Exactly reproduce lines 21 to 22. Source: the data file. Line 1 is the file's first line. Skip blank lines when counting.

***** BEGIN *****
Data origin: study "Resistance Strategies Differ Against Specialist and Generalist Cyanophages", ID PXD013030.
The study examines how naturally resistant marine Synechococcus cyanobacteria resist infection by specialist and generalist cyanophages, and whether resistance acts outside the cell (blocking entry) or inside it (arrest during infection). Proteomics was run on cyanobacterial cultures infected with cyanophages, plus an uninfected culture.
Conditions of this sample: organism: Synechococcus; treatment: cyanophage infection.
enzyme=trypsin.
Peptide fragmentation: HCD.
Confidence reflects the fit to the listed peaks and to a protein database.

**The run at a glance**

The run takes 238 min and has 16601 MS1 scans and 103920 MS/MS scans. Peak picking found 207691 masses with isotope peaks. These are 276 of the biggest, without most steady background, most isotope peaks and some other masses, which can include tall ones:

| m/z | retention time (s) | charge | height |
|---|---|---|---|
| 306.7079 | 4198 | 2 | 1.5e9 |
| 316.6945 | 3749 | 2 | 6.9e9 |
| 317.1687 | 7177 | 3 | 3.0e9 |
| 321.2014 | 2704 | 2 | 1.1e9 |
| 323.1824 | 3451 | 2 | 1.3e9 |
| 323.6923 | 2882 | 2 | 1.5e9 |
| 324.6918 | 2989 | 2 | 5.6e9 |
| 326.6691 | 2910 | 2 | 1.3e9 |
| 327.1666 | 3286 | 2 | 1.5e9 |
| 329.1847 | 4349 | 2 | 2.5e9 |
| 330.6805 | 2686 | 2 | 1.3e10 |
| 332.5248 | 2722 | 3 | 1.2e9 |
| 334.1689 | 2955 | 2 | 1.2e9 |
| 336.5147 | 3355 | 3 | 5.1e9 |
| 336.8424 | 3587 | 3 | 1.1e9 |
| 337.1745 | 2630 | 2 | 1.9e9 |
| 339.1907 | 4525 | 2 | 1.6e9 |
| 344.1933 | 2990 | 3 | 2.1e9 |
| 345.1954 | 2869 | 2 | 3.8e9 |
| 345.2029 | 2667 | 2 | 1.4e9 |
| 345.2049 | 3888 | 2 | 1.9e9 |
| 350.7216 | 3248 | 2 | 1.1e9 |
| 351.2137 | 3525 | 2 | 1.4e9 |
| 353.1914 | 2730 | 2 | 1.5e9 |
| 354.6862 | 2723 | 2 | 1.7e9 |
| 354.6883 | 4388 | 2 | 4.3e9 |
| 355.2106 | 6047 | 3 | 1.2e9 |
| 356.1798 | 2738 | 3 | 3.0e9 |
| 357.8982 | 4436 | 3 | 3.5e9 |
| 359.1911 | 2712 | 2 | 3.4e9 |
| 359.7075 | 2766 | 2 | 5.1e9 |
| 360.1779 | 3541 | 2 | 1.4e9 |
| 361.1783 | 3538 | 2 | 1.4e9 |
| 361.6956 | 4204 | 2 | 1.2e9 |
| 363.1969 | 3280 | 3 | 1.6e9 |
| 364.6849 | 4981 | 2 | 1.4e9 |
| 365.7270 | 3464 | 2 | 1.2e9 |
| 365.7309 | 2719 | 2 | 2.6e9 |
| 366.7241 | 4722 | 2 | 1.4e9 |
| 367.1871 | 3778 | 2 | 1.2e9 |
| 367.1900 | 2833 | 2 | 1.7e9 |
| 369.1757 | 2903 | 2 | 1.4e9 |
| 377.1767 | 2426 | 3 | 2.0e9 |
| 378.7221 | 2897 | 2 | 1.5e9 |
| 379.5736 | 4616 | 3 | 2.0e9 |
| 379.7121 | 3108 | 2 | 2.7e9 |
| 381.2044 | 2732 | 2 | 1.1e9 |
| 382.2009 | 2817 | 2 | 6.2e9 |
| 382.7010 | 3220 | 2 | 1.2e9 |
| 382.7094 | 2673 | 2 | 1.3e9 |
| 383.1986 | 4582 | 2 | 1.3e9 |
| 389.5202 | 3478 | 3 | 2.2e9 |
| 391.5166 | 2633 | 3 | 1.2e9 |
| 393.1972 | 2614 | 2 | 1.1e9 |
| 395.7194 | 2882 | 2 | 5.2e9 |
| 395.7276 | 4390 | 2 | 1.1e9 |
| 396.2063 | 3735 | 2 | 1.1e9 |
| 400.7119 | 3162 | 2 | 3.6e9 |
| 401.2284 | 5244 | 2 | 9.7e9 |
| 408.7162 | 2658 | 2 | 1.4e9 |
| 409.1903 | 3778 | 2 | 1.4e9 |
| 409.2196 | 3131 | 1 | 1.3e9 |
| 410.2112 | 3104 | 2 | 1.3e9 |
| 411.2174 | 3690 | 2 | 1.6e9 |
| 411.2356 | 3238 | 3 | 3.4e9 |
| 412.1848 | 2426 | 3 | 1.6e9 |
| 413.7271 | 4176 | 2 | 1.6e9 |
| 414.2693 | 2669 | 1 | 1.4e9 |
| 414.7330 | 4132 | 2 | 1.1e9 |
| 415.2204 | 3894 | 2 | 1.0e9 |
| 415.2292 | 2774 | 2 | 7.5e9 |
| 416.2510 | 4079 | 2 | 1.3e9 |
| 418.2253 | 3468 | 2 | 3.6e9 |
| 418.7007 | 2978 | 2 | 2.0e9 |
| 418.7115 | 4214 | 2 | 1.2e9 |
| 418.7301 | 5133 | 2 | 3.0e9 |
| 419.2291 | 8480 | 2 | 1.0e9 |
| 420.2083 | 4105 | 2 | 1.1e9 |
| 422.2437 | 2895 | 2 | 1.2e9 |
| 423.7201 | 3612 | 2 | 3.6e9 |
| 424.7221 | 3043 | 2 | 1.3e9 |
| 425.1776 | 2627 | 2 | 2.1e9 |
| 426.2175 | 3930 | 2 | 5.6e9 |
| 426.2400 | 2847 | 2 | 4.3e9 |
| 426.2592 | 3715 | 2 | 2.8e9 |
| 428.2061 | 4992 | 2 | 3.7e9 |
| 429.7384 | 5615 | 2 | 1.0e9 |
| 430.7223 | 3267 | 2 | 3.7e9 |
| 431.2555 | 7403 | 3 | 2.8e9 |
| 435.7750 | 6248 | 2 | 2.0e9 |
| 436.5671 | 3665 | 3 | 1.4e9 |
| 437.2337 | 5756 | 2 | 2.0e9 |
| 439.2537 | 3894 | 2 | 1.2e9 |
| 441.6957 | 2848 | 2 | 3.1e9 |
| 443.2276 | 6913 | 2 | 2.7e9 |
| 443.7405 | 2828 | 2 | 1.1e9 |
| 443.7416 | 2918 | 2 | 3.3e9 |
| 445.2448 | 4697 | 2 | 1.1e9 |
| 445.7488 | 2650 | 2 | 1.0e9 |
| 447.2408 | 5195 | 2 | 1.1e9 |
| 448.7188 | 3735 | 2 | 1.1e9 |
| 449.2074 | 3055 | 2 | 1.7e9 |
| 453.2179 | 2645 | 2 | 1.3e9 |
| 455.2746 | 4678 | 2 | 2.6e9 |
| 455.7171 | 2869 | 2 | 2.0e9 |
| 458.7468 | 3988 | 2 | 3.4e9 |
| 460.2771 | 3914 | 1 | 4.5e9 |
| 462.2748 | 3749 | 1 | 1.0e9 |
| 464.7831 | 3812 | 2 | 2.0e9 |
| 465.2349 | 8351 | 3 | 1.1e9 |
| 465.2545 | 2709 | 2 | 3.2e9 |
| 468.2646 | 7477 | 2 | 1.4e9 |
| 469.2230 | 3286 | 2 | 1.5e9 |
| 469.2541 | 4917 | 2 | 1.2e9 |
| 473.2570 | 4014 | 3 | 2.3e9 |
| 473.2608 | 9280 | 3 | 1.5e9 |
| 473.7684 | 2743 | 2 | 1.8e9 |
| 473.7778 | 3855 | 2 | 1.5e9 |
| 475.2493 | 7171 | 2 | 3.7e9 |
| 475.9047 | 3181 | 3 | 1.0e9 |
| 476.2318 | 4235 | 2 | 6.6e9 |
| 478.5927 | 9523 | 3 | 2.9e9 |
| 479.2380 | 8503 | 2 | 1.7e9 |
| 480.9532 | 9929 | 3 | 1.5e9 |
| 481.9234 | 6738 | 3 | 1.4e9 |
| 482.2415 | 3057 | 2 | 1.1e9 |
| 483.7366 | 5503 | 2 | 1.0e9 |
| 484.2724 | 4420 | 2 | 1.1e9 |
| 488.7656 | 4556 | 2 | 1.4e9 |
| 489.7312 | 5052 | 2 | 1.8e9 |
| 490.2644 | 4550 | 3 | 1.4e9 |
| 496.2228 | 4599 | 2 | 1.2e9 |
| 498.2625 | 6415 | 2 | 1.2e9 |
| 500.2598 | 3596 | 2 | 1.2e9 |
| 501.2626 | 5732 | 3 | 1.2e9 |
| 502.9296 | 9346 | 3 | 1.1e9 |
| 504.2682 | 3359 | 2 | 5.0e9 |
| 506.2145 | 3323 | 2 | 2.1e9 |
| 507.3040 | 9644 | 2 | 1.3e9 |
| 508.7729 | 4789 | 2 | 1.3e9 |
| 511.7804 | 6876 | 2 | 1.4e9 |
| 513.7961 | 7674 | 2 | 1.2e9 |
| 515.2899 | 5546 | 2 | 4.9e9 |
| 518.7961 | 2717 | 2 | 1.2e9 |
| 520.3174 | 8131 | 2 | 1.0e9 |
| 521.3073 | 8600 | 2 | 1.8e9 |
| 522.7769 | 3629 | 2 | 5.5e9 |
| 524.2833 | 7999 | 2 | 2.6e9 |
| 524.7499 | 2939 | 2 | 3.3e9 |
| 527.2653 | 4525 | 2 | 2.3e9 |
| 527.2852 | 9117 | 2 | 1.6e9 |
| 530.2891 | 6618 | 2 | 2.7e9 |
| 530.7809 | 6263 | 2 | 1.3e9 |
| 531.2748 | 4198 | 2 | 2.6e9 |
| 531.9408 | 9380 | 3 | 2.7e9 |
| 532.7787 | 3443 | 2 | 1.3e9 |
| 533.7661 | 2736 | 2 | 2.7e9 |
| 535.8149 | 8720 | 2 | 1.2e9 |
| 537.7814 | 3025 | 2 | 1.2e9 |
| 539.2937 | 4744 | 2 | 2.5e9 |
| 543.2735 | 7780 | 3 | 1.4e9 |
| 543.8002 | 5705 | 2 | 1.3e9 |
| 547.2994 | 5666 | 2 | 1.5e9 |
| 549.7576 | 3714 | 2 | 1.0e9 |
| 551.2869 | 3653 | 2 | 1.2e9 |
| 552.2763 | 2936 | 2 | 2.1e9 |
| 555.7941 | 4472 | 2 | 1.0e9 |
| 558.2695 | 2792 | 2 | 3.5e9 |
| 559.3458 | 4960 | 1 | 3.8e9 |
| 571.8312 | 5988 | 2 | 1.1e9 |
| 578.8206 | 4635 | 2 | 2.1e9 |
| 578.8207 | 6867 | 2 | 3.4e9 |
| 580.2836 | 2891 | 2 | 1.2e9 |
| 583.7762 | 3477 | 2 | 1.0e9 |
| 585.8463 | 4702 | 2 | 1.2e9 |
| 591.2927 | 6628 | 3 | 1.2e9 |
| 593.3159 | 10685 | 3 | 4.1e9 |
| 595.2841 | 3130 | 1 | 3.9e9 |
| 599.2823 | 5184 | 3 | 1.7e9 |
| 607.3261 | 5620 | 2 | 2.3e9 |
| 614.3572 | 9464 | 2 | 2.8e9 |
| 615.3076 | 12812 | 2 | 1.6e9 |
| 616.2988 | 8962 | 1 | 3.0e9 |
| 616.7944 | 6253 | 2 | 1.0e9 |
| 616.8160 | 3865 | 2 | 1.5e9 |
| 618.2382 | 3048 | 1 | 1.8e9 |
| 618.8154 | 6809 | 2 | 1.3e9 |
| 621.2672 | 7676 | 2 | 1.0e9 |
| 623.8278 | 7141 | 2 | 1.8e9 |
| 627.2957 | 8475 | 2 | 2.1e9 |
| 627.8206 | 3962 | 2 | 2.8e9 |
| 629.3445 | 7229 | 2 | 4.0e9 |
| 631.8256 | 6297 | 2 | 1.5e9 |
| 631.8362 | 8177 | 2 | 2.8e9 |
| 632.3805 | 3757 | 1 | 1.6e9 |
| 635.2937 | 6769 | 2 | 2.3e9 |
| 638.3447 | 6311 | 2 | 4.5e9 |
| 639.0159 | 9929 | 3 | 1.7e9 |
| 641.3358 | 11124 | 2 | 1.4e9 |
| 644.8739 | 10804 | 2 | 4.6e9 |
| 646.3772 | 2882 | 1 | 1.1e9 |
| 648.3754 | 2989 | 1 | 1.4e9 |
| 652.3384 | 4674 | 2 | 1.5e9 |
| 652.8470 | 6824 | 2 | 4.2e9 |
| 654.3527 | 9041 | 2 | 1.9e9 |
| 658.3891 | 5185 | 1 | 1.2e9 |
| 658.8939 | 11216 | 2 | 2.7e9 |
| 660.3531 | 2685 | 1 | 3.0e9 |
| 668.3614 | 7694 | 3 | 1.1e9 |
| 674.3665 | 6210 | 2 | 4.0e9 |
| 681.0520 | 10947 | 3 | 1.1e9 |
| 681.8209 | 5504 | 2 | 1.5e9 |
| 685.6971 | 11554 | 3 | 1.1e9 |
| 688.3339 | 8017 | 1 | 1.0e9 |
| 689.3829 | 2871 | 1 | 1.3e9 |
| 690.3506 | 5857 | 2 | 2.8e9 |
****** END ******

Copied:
| 330.6805 | 2686 | 2 | 1.3e10 |
| 332.5248 | 2722 | 3 | 1.2e9 |